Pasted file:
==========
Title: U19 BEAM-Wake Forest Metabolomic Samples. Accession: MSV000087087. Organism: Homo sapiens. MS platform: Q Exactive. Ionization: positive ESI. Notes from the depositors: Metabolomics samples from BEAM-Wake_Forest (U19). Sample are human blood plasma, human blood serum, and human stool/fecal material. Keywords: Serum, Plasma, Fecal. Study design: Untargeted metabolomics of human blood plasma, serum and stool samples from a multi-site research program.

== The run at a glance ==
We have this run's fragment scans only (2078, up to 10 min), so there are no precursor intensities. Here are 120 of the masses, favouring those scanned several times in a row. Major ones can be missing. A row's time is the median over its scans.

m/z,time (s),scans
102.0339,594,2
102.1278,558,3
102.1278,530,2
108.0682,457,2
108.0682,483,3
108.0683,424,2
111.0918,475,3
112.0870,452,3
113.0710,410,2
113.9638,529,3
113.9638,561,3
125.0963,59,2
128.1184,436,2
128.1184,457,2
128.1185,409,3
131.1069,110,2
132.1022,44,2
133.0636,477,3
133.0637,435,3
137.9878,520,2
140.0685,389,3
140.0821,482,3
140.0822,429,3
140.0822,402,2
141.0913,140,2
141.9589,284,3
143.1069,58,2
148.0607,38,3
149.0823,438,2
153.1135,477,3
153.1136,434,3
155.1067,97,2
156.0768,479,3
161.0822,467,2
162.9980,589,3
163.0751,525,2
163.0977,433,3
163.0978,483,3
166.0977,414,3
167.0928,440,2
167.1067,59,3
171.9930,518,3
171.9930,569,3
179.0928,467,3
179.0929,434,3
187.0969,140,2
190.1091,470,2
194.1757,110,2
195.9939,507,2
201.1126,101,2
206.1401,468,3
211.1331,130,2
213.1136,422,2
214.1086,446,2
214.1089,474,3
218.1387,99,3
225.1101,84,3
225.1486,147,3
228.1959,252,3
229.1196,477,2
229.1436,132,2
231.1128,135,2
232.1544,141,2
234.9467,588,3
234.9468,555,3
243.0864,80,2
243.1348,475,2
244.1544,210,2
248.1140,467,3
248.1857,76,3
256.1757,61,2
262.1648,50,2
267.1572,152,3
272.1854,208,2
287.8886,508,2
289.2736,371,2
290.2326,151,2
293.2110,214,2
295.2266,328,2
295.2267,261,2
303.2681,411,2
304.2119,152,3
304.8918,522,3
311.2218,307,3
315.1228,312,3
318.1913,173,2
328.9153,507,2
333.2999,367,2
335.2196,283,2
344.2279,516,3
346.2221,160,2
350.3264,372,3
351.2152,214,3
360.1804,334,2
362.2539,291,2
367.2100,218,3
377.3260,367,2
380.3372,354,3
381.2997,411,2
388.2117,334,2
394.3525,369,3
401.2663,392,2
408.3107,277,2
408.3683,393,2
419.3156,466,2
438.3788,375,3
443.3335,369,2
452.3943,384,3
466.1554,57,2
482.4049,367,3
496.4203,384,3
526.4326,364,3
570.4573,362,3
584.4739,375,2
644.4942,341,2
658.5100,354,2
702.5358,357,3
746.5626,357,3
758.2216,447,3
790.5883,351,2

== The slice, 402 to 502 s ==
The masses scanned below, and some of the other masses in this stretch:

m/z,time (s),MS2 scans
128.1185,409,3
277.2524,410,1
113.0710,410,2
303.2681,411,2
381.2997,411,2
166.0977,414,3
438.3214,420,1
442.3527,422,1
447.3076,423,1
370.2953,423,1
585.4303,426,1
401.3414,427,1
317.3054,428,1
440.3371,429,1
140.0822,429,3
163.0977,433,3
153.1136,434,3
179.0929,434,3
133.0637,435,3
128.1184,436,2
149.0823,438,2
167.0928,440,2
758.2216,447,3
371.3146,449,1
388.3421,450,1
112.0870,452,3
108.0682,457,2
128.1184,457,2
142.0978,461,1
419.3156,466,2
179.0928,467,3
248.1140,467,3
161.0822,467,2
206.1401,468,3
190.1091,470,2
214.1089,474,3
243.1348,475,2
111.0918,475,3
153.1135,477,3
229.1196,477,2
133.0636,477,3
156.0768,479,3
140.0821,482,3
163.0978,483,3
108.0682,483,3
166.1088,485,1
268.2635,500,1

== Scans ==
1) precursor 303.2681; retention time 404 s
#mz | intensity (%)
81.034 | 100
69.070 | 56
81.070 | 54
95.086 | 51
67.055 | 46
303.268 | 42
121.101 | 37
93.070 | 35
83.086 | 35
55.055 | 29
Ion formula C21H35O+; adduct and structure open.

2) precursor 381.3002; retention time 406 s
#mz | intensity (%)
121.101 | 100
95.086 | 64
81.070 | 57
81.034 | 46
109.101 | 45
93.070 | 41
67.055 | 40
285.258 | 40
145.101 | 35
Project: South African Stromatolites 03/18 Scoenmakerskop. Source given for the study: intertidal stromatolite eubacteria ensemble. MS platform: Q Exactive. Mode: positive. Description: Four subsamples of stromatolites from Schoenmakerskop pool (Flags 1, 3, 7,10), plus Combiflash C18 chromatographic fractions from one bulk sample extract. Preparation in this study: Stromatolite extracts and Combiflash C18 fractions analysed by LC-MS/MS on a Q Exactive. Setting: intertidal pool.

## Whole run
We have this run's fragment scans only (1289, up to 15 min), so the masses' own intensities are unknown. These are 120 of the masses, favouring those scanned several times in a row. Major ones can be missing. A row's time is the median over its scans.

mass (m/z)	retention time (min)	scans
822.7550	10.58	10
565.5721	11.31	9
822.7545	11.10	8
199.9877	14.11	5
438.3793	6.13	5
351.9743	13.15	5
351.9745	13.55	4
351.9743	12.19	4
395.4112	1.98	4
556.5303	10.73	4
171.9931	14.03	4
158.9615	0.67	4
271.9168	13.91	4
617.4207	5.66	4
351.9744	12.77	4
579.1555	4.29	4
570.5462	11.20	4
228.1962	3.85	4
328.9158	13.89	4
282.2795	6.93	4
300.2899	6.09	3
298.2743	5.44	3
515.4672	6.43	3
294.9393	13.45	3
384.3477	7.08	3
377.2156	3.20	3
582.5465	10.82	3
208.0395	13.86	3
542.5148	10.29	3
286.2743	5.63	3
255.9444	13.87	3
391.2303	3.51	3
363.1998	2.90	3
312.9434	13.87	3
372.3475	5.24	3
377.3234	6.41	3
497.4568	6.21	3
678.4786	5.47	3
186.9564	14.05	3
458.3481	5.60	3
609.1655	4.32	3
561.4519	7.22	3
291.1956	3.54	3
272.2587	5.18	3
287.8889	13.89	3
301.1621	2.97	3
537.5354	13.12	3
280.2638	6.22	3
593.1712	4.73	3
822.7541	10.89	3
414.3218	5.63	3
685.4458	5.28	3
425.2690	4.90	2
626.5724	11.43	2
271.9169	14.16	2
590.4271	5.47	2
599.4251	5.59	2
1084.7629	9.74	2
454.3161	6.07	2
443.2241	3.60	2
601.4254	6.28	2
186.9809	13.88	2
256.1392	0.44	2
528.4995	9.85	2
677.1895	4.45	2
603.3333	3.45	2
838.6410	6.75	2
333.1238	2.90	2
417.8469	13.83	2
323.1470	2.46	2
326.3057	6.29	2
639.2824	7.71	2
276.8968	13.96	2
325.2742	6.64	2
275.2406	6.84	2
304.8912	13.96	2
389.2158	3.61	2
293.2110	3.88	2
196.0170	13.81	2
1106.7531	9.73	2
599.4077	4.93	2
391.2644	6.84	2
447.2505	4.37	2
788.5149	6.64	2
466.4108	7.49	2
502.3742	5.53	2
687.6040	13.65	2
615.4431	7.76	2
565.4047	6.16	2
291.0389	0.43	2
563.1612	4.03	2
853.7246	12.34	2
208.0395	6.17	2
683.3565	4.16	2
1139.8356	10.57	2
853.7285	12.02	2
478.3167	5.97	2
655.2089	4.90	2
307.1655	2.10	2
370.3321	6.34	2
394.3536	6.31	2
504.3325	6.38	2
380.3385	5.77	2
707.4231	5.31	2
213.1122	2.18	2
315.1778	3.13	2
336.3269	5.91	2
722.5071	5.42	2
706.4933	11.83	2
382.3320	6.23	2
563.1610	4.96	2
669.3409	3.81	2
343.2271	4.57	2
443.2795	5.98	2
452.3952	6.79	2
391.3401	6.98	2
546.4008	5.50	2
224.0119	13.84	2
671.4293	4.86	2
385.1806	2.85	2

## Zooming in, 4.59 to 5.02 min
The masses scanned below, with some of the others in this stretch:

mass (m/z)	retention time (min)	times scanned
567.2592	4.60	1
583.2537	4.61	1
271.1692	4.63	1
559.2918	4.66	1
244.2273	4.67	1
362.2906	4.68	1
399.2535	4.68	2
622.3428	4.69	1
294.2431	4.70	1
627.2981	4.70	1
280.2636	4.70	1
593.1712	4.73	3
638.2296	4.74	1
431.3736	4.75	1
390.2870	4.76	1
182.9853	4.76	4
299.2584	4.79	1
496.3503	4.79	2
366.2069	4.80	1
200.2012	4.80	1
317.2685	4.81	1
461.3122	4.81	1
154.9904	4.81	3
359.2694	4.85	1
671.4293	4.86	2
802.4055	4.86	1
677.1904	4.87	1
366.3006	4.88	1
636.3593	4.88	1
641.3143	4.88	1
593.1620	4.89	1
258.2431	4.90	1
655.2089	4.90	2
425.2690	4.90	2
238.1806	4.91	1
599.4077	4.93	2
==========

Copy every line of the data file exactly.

Title: U19 BEAM-Wake Forest Metabolomic Samples. Accession: MSV000087087. Organism: Homo sapiens. MS platform: Q Exactive. Ionization: positive ESI. Notes from the depositors: Metabolomics samples from BEAM-Wake_Forest (U19). Sample are human blood plasma, human blood serum, and human stool/fecal material. Keywords: Serum, Plasma, Fecal. Study design: Untargeted metabolomics of human blood plasma, serum and stool samples from a multi-site research program.

== The run at a glance ==
We have this run's fragment scans only (2078, up to 10 min), so there are no precursor intensities. Here are 120 of the masses, favouring those scanned several times in a row. Major ones can be missing. A row's time is the median over its scans.

m/z,time (s),scans
102.0339,594,2
102.1278,558,3
102.1278,530,2
108.0682,457,2
108.0682,483,3
108.0683,424,2
111.0918,475,3
112.0870,452,3
113.0710,410,2
113.9638,529,3
113.9638,561,3
125.0963,59,2
128.1184,436,2
128.1184,457,2
128.1185,409,3
131.1069,110,2
132.1022,44,2
133.0636,477,3
133.0637,435,3
137.9878,520,2
140.0685,389,3
140.0821,482,3
140.0822,429,3
140.0822,402,2
141.0913,140,2
141.9589,284,3
143.1069,58,2
148.0607,38,3
149.0823,438,2
153.1135,477,3
153.1136,434,3
155.1067,97,2
156.0768,479,3
161.0822,467,2
162.9980,589,3
163.0751,525,2
163.0977,433,3
163.0978,483,3
166.0977,414,3
167.0928,440,2
167.1067,59,3
171.9930,518,3
171.9930,569,3
179.0928,467,3
179.0929,434,3
187.0969,140,2
190.1091,470,2
194.1757,110,2
195.9939,507,2
201.1126,101,2
206.1401,468,3
211.1331,130,2
213.1136,422,2
214.1086,446,2
214.1089,474,3
218.1387,99,3
225.1101,84,3
225.1486,147,3
228.1959,252,3
229.1196,477,2
229.1436,132,2
231.1128,135,2
232.1544,141,2
234.9467,588,3
234.9468,555,3
243.0864,80,2
243.1348,475,2
244.1544,210,2
248.1140,467,3
248.1857,76,3
256.1757,61,2
262.1648,50,2
267.1572,152,3
272.1854,208,2
287.8886,508,2
289.2736,371,2
290.2326,151,2
293.2110,214,2
295.2266,328,2
295.2267,261,2
303.2681,411,2
304.2119,152,3
304.8918,522,3
311.2218,307,3
315.1228,312,3
318.1913,173,2
328.9153,507,2
333.2999,367,2
335.2196,283,2
344.2279,516,3
346.2221,160,2
350.3264,372,3
351.2152,214,3
360.1804,334,2
362.2539,291,2
367.2100,218,3
377.3260,367,2
380.3372,354,3
381.2997,411,2
388.2117,334,2
394.3525,369,3
401.2663,392,2
408.3107,277,2
408.3683,393,2
419.3156,466,2
438.3788,375,3
443.3335,369,2
452.3943,384,3
466.1554,57,2
482.4049,367,3
496.4203,384,3
526.4326,364,3
570.4573,362,3
584.4739,375,2
644.4942,341,2
658.5100,354,2
702.5358,357,3
746.5626,357,3
758.2216,447,3
790.5883,351,2

== The slice, 402 to 502 s ==
The masses scanned below, and some of the other masses in this stretch:

m/z,time (s),MS2 scans
128.1185,409,3
277.2524,410,1
113.0710,410,2
303.2681,411,2
381.2997,411,2
166.0977,414,3
438.3214,420,1
442.3527,422,1
447.3076,423,1
370.2953,423,1
585.4303,426,1
401.3414,427,1
317.3054,428,1
440.3371,429,1
140.0822,429,3
163.0977,433,3
153.1136,434,3
179.0929,434,3
133.0637,435,3
128.1184,436,2
149.0823,438,2
167.0928,440,2
758.2216,447,3
371.3146,449,1
388.3421,450,1
112.0870,452,3
108.0682,457,2
128.1184,457,2
142.0978,461,1
419.3156,466,2
179.0928,467,3
248.1140,467,3
161.0822,467,2
206.1401,468,3
190.1091,470,2
214.1089,474,3
243.1348,475,2
111.0918,475,3
153.1135,477,3
229.1196,477,2
133.0636,477,3
156.0768,479,3
140.0821,482,3
163.0978,483,3
108.0682,483,3
166.1088,485,1
268.2635,500,1

== Scans ==
1) precursor 303.2681; retention time 404 s
#mz | intensity (%)
81.034 | 100
69.070 | 56
81.070 | 54
95.086 | 51
67.055 | 46
303.268 | 42
121.101 | 37
93.070 | 35
83.086 | 35
55.055 | 29
Ion formula C21H35O+; adduct and structure open.

2) precursor 381.3002; retention time 406 s
#mz | intensity (%)
121.101 | 100
95.086 | 64
81.070 | 57
81.034 | 46
109.101 | 45
93.070 | 41
67.055 | 40
285.258 | 40
145.101 | 35
Project: South African Stromatolites 03/18 Scoenmakerskop. Source given for the study: intertidal stromatolite eubacteria ensemble. MS platform: Q Exactive. Mode: positive. Description: Four subsamples of stromatolites from Schoenmakerskop pool (Flags 1, 3, 7,10), plus Combiflash C18 chromatographic fractions from one bulk sample extract. Preparation in this study: Stromatolite extracts and Combiflash C18 fractions analysed by LC-MS/MS on a Q Exactive. Setting: intertidal pool.

## Whole run
We have this run's fragment scans only (1289, up to 15 min), so the masses' own intensities are unknown. These are 120 of the masses, favouring those scanned several times in a row. Major ones can be missing. A row's time is the median over its scans.

mass (m/z)	retention time (min)	scans
822.7550	10.58	10
565.5721	11.31	9
822.7545	11.10	8
199.9877	14.11	5
438.3793	6.13	5
351.9743	13.15	5
351.9745	13.55	4
351.9743	12.19	4
395.4112	1.98	4
556.5303	10.73	4
171.9931	14.03	4
158.9615	0.67	4
271.9168	13.91	4
617.4207	5.66	4
351.9744	12.77	4
579.1555	4.29	4
570.5462	11.20	4
228.1962	3.85	4
328.9158	13.89	4
282.2795	6.93	4
300.2899	6.09	3
298.2743	5.44	3
515.4672	6.43	3
294.9393	13.45	3
384.3477	7.08	3
377.2156	3.20	3
582.5465	10.82	3
208.0395	13.86	3
542.5148	10.29	3
286.2743	5.63	3
255.9444	13.87	3
391.2303	3.51	3
363.1998	2.90	3
312.9434	13.87	3
372.3475	5.24	3
377.3234	6.41	3
497.4568	6.21	3
678.4786	5.47	3
186.9564	14.05	3
458.3481	5.60	3
609.1655	4.32	3
561.4519	7.22	3
291.1956	3.54	3
272.2587	5.18	3
287.8889	13.89	3
301.1621	2.97	3
537.5354	13.12	3
280.2638	6.22	3
593.1712	4.73	3
822.7541	10.89	3
414.3218	5.63	3
685.4458	5.28	3
425.2690	4.90	2
626.5724	11.43	2
271.9169	14.16	2
590.4271	5.47	2
599.4251	5.59	2
1084.7629	9.74	2
454.3161	6.07	2
443.2241	3.60	2
601.4254	6.28	2
186.9809	13.88	2
256.1392	0.44	2
528.4995	9.85	2
677.1895	4.45	2
603.3333	3.45	2
838.6410	6.75	2
333.1238	2.90	2
417.8469	13.83	2
323.1470	2.46	2
326.3057	6.29	2
639.2824	7.71	2
276.8968	13.96	2
325.2742	6.64	2
275.2406	6.84	2
304.8912	13.96	2
389.2158	3.61	2
293.2110	3.88	2
196.0170	13.81	2
1106.7531	9.73	2
599.4077	4.93	2
391.2644	6.84	2
447.2505	4.37	2
788.5149	6.64	2
466.4108	7.49	2
502.3742	5.53	2
687.6040	13.65	2
615.4431	7.76	2
565.4047	6.16	2
291.0389	0.43	2
563.1612	4.03	2
853.7246	12.34	2
208.0395	6.17	2
683.3565	4.16	2
1139.8356	10.57	2
853.7285	12.02	2
478.3167	5.97	2
655.2089	4.90	2
307.1655	2.10	2
370.3321	6.34	2
394.3536	6.31	2
504.3325	6.38	2
380.3385	5.77	2
707.4231	5.31	2
213.1122	2.18	2
315.1778	3.13	2
336.3269	5.91	2
722.5071	5.42	2
706.4933	11.83	2
382.3320	6.23	2
563.1610	4.96	2
669.3409	3.81	2
343.2271	4.57	2
443.2795	5.98	2
452.3952	6.79	2
391.3401	6.98	2
546.4008	5.50	2
224.0119	13.84	2
671.4293	4.86	2
385.1806	2.85	2

## Zooming in, 4.59 to 5.02 min
The masses scanned below, with some of the others in this stretch:

mass (m/z)	retention time (min)	times scanned
567.2592	4.60	1
583.2537	4.61	1
271.1692	4.63	1
559.2918	4.66	1
244.2273	4.67	1
362.2906	4.68	1
399.2535	4.68	2
622.3428	4.69	1
294.2431	4.70	1
627.2981	4.70	1
280.2636	4.70	1
593.1712	4.73	3
638.2296	4.74	1
431.3736	4.75	1
390.2870	4.76	1
182.9853	4.76	4
299.2584	4.79	1
496.3503	4.79	2
366.2069	4.80	1
200.2012	4.80	1
317.2685	4.81	1
461.3122	4.81	1
154.9904	4.81	3
359.2694	4.85	1
671.4293	4.86	2
802.4055	4.86	1
677.1904	4.87	1
366.3006	4.88	1
636.3593	4.88	1
641.3143	4.88	1
593.1620	4.89	1
258.2431	4.90	1
655.2089	4.90	2
425.2690	4.90	2
238.1806	4.91	1
599.4077	4.93	2